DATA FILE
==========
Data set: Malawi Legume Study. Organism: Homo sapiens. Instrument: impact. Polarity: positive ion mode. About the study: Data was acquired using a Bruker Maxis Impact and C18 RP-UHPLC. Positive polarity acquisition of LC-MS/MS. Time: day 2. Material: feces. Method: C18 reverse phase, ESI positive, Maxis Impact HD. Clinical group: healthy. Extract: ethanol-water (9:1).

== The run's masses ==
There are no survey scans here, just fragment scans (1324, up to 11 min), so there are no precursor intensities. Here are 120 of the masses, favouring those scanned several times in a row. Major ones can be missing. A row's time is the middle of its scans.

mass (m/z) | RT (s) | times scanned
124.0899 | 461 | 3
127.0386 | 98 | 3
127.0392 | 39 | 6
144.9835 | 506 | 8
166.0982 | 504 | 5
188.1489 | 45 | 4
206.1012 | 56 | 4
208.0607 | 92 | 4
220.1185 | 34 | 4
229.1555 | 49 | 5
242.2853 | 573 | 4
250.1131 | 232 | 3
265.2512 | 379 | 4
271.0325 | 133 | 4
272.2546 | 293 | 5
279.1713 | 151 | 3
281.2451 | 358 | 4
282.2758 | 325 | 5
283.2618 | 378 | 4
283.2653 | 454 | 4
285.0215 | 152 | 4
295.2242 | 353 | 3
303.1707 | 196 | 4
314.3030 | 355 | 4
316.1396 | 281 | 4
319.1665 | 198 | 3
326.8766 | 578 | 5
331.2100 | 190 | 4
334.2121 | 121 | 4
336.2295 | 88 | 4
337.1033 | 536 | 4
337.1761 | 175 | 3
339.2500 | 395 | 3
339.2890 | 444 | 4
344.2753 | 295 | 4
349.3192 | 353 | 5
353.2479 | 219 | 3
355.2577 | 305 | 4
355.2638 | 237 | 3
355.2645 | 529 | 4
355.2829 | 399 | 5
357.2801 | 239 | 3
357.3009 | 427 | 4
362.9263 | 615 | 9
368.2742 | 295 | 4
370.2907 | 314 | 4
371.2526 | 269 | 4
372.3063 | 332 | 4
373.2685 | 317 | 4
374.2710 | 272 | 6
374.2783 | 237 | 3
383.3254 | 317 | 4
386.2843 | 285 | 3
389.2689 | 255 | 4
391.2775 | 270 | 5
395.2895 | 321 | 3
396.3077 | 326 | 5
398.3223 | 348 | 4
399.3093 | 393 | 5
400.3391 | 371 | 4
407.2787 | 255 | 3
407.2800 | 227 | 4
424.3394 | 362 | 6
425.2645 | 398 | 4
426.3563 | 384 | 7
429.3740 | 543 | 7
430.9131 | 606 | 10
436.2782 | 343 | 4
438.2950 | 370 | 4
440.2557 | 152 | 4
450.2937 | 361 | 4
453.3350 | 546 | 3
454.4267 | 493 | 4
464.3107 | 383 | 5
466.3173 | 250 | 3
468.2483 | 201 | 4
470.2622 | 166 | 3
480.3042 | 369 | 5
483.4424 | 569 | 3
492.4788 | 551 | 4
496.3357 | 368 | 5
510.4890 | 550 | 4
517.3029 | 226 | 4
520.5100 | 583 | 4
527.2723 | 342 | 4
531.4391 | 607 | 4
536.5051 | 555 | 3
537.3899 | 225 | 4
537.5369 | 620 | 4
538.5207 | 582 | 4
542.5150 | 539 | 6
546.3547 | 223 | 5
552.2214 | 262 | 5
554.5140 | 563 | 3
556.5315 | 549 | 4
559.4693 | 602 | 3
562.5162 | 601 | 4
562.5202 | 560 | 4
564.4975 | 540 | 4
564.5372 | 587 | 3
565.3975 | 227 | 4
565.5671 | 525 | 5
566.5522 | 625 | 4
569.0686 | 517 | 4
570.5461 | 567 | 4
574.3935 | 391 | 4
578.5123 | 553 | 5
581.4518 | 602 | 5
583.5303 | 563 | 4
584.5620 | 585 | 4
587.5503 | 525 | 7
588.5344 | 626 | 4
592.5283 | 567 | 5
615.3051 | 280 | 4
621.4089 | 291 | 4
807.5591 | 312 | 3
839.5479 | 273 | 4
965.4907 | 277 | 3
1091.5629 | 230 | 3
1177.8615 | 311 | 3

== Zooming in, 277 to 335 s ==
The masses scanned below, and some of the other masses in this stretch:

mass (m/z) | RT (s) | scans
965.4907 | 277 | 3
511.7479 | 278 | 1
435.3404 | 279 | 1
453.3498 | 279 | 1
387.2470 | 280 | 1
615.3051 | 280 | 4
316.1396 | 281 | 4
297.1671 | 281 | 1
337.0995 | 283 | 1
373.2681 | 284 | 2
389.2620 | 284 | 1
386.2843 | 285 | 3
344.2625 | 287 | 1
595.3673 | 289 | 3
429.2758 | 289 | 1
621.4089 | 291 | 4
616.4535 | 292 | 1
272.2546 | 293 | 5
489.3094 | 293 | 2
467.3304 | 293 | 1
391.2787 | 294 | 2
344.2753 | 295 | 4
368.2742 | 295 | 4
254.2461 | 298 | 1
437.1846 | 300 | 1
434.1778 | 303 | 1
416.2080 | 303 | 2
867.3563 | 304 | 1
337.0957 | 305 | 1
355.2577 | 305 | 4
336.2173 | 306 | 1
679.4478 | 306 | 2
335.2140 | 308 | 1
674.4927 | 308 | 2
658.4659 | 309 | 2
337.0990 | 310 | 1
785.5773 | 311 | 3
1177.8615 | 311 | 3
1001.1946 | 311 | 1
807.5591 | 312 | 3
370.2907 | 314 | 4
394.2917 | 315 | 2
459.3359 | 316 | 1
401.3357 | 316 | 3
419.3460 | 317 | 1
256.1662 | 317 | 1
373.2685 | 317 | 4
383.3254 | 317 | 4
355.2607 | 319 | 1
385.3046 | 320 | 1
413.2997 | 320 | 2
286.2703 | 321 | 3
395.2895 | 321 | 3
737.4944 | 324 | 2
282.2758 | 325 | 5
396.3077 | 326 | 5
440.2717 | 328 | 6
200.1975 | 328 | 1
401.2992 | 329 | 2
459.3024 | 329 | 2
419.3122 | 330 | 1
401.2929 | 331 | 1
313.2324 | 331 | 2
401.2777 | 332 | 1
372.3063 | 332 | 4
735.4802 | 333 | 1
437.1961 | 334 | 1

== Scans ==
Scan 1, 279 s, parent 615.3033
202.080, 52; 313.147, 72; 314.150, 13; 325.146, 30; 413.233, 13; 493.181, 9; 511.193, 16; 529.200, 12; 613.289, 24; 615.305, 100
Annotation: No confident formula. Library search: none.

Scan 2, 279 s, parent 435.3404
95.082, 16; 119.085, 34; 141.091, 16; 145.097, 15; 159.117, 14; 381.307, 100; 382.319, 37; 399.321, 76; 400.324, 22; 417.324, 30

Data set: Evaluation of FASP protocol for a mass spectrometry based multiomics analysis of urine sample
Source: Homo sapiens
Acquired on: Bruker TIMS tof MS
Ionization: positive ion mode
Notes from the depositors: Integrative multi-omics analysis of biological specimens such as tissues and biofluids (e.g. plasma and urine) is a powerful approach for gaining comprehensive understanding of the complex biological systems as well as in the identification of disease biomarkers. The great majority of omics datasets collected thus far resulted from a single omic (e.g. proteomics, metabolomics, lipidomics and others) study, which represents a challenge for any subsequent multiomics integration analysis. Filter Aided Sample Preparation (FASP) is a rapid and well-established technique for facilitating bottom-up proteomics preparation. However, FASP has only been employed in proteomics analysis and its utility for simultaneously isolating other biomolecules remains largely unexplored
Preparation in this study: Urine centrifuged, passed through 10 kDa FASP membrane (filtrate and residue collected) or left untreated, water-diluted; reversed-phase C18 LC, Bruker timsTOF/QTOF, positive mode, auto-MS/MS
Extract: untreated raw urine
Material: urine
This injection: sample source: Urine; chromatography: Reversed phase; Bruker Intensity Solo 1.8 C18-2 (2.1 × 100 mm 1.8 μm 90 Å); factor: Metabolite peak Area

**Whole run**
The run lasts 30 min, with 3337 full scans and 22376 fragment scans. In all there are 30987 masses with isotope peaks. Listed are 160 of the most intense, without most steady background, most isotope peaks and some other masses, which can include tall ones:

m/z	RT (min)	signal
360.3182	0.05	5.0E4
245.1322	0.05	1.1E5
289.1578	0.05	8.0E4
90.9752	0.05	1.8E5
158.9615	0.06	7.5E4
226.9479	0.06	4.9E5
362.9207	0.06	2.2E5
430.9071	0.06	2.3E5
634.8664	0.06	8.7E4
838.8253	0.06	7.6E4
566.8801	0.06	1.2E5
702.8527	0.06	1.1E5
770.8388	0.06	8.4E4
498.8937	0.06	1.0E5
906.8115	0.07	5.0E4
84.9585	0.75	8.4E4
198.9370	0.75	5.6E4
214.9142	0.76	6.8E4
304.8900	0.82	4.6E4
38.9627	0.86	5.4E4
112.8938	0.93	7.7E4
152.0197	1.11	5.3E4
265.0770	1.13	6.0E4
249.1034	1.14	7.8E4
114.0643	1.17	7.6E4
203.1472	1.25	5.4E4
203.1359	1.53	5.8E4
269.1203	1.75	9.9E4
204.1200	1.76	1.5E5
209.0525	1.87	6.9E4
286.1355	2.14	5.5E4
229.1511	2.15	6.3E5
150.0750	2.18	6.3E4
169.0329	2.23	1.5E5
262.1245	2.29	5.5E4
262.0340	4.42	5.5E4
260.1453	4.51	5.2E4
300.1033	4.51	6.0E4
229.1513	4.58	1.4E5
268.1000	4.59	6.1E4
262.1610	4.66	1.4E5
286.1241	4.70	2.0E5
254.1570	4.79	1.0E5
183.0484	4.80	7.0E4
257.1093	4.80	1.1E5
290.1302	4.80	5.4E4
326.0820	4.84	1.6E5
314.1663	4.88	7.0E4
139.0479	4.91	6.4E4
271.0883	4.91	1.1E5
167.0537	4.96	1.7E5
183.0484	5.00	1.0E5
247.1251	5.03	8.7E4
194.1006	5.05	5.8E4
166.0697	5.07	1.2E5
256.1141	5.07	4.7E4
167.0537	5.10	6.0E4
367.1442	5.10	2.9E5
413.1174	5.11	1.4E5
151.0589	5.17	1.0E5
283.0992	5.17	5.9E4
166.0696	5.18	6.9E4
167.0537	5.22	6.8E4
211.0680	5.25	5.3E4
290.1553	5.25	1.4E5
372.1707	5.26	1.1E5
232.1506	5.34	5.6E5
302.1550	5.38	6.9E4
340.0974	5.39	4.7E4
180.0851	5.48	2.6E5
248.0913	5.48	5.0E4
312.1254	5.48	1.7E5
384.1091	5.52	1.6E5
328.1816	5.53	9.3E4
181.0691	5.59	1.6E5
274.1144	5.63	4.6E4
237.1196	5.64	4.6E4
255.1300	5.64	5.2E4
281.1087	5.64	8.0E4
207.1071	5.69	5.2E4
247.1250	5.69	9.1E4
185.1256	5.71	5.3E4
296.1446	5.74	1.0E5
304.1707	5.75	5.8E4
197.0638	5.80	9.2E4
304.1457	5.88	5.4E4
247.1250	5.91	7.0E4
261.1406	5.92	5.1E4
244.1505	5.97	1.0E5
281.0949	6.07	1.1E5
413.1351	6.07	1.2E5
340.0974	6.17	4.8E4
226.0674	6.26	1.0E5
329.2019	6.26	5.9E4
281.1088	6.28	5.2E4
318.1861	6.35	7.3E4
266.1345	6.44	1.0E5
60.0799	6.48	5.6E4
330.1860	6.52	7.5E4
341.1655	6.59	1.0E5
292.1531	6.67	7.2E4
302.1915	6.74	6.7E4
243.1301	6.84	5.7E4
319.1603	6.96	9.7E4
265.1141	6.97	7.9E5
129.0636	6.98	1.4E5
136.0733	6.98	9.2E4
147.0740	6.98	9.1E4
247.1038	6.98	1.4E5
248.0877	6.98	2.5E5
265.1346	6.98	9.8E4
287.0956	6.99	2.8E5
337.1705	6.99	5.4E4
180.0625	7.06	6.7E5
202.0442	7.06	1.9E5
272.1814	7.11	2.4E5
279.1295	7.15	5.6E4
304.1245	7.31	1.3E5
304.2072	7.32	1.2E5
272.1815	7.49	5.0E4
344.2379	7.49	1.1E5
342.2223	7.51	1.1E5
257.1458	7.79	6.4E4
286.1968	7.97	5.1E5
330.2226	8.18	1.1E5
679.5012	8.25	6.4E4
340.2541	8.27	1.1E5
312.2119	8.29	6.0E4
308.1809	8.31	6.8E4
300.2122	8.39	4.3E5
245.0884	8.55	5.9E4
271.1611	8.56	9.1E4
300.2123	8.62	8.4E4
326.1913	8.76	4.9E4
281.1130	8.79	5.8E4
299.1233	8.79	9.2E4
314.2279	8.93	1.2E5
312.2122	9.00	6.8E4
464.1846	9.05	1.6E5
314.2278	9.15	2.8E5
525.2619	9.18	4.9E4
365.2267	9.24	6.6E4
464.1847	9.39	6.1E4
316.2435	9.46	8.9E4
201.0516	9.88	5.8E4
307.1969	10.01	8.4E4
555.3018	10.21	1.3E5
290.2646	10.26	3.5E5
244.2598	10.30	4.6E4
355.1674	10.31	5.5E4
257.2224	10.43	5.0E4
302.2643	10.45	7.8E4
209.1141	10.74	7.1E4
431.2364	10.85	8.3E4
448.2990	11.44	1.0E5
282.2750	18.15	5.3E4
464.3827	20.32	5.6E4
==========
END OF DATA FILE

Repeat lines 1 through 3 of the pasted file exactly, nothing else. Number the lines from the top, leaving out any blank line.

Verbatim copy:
Data set: Malawi Legume Study. Organism: Homo sapiens. Instrument: impact. Polarity: positive ion mode. About the study: Data was acquired using a Bruker Maxis Impact and C18 RP-UHPLC. Positive polarity acquisition of LC-MS/MS. Time: day 2. Material: feces. Method: C18 reverse phase, ESI positive, Maxis Impact HD. Clinical group: healthy. Extract: ethanol-water (9:1).

== The run's masses ==
There are no survey scans here, just fragment scans (1324, up to 11 min), so there are no precursor intensities. Here are 120 of the masses, favouring those scanned several times in a row. Major ones can be missing. A row's time is the middle of its scans.